By Dr. Penelope Chavez-Frigon
We have all heard the saying, Fall Back and Spring Forward to remember how to change our clocks for Daylight Savings Time. Does changing the clocks have any effect on mood? When we change the clocks in the fall (fall back) we get an extra hour of sleep for one Sunday, but night time seems to come very early the next evening. Although it may not appear to be too dark in the mornings anymore, it starts getting dark as early as 6pm. What does that do for our mood, if anything?
Seasonal Affective Disorder (SAD) is now labeled in DSM-5 as Major Depressive Disorder with seasonal pattern. This means that for some people who do not display any significant symptoms of depression during the majority of the year, the winter months bring symptoms of depression including increase fatigue, lack of motivation, feeling of worthlessness, feelings of hopelessness, increased problems in attention and concentration. Nolen-Hoeksema, Susan (2014) found the prevalence rate for SAD to range from 1.4% in Florida to 9.9% in Alaska. The closer a location is to the equator, the more sunlight it will have through the winter months.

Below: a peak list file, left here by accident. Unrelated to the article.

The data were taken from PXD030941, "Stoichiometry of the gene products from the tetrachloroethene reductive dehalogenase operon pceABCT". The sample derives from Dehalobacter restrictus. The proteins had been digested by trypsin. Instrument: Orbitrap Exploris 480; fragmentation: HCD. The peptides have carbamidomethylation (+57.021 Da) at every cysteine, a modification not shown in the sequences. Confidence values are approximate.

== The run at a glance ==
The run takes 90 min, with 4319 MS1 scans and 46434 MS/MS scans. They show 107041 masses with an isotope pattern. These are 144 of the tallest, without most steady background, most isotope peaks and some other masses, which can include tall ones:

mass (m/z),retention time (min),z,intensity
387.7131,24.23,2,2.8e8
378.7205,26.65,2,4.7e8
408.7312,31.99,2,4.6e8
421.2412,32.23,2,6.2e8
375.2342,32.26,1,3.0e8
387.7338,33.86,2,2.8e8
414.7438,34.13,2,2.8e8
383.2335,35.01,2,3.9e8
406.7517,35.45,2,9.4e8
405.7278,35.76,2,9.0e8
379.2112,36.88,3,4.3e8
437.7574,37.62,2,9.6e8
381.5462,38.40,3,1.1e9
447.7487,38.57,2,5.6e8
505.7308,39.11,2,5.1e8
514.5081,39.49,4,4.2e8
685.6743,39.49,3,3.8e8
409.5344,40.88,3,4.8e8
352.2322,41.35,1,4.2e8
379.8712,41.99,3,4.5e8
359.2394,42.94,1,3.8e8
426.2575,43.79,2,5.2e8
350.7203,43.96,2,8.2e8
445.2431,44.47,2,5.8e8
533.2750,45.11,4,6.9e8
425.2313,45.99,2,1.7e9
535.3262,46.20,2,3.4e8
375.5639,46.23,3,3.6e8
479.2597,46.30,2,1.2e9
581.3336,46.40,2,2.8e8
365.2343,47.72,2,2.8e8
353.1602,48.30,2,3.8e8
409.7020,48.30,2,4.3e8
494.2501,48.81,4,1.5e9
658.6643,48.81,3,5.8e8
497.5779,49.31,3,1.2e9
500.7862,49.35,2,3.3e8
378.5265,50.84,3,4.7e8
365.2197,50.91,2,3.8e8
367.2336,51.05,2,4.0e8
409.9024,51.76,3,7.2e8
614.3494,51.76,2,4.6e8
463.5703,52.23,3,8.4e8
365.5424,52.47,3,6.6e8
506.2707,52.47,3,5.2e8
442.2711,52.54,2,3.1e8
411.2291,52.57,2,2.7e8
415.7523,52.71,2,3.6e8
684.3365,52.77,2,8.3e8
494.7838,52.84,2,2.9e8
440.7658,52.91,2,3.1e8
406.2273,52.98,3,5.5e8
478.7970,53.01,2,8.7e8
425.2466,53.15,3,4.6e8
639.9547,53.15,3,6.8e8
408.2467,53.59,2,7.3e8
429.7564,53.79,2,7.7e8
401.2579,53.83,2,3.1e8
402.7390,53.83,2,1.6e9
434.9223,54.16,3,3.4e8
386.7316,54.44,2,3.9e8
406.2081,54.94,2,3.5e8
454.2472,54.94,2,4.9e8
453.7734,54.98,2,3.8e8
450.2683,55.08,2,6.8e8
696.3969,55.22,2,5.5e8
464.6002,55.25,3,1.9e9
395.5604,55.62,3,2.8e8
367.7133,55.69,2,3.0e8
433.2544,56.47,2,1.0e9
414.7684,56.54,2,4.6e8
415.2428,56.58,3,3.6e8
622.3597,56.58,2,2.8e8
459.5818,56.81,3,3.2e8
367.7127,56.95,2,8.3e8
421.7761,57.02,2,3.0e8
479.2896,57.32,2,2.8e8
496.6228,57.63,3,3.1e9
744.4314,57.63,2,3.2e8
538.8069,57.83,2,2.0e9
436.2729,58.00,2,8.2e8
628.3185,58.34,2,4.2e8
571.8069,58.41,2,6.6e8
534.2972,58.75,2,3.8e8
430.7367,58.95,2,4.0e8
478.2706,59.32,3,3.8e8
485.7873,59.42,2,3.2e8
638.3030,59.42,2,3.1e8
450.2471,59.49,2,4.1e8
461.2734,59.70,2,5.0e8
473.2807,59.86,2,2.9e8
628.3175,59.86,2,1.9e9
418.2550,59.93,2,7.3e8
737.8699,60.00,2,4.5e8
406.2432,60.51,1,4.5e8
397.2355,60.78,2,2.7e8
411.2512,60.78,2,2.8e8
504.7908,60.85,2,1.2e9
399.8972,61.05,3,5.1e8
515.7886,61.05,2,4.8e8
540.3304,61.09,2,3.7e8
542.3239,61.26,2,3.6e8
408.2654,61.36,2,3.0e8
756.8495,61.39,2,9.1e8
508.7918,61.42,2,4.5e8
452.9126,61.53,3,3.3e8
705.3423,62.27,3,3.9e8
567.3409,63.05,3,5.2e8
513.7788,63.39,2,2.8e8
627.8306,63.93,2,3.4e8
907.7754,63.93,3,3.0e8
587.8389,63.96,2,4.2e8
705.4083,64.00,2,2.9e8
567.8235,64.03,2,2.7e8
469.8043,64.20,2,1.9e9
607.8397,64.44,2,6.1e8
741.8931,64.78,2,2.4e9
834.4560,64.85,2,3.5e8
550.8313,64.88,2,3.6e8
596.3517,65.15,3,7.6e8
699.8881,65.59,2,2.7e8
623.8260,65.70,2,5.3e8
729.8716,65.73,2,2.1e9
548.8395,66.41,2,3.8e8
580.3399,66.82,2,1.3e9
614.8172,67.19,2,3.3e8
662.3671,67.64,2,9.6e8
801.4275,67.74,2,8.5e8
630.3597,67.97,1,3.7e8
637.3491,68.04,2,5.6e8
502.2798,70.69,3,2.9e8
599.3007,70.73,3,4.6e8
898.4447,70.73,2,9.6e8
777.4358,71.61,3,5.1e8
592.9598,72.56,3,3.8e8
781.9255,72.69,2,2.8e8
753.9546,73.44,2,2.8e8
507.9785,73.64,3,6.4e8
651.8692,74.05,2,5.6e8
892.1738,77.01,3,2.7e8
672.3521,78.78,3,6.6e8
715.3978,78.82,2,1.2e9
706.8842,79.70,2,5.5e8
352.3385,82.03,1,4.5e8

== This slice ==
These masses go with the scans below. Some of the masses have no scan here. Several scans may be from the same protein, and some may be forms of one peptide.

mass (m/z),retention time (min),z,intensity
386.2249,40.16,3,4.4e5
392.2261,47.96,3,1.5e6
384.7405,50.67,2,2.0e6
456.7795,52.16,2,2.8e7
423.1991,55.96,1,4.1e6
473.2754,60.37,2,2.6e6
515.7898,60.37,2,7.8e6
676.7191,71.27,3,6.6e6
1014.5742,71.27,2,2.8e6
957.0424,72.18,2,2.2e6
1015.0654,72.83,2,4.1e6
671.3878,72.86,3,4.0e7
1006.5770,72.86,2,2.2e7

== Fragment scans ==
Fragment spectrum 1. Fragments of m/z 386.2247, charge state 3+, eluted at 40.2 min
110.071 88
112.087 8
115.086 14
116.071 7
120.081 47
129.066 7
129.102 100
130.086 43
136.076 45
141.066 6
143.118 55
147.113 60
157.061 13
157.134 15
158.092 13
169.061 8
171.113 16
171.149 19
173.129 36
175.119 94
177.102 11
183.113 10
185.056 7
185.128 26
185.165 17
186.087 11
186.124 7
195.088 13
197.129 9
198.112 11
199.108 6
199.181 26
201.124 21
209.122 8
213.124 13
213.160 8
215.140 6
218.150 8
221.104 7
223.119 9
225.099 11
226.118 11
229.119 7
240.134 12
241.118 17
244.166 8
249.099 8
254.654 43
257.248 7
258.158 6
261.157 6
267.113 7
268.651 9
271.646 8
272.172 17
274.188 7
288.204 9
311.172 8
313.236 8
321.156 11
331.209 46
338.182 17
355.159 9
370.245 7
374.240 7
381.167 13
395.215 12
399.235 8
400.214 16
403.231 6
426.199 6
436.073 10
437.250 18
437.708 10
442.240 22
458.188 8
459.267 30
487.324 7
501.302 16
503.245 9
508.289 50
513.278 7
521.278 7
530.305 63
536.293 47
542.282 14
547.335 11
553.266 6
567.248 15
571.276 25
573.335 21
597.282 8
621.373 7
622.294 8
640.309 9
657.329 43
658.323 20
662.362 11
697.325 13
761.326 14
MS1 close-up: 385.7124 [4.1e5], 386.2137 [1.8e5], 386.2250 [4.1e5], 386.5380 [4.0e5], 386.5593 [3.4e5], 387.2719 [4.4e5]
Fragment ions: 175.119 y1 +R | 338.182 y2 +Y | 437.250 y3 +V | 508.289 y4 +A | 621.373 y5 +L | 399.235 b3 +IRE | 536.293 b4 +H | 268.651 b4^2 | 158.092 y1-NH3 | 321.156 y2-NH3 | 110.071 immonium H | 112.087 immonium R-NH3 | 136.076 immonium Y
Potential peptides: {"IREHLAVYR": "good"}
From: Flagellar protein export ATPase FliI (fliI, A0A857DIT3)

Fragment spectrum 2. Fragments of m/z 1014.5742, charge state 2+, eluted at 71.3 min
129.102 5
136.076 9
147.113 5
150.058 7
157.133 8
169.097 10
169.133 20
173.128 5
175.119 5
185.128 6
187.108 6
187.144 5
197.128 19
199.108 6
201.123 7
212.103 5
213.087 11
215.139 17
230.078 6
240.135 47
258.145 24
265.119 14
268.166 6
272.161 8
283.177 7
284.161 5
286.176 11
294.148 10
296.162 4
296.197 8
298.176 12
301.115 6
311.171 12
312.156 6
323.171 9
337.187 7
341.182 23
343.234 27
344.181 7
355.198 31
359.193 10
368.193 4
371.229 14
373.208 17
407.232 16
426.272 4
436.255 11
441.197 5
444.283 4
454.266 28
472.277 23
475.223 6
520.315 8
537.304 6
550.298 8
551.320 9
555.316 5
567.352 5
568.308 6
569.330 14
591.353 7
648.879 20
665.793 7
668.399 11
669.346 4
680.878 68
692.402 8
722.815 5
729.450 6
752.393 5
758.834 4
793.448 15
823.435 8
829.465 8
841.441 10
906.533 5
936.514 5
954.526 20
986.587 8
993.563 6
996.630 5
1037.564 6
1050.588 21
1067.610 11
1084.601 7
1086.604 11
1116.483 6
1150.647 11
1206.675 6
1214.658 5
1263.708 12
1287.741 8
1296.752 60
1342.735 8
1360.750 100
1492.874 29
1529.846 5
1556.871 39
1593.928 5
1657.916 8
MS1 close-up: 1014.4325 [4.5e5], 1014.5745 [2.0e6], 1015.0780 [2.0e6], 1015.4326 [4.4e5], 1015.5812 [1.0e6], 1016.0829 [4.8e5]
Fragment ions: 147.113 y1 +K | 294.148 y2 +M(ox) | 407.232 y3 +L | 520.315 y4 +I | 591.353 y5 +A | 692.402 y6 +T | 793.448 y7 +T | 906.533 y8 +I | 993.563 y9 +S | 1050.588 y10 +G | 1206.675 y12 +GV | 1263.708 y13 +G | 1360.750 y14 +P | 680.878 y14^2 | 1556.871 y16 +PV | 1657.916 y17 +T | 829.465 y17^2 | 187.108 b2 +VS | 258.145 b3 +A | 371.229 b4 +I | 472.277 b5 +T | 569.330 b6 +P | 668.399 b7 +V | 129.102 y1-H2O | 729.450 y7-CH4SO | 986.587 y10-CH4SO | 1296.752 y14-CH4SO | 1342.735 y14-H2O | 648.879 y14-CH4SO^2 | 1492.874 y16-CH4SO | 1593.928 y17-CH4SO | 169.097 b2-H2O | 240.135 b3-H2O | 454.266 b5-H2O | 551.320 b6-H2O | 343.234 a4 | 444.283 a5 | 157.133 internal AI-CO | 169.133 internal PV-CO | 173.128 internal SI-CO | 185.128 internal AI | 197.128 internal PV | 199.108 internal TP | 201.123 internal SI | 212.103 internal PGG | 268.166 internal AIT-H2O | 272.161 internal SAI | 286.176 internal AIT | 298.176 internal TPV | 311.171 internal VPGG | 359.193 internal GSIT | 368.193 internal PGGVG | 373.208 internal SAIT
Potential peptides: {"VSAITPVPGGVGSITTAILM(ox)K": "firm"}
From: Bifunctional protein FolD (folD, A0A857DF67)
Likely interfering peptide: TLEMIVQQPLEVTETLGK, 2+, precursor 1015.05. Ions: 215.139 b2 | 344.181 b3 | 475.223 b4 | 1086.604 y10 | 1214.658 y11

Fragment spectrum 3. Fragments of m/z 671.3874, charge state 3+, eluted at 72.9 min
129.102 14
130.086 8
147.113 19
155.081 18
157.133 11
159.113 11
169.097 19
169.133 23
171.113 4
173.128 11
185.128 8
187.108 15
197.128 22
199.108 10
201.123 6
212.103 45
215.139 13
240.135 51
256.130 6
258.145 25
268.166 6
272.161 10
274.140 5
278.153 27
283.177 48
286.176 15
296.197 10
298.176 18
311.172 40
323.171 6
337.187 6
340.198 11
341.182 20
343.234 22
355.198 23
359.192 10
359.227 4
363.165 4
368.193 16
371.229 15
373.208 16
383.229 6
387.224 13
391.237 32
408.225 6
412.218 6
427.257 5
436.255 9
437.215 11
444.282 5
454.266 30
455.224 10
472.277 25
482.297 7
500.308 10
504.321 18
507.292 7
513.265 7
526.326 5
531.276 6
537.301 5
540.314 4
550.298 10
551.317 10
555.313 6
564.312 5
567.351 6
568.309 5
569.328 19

Sunlight is important for mood because it can affect the production of serotonin and/or the way that the brain uses serotonin. Appropriate serotonin levels are important for a healthy, happier mood. Lower serotonin levels are associated with an increase in depression. What can someone do if they find they are experiencing a lower mood during winter months? A few ways to naturally increase serotonin include 1) increase physical activity, 2) reduce sugary snacks and foods high in carbohydrates, and 3) get some sunlight when possible. Remember to consult your physician before engaging any strenuous activity and use proper sunscreen when out in the sun.
If you finding yourself experiencing a significant increase in depressive symptoms, please consult your primary care provider to determine if mental health treatment is indicated.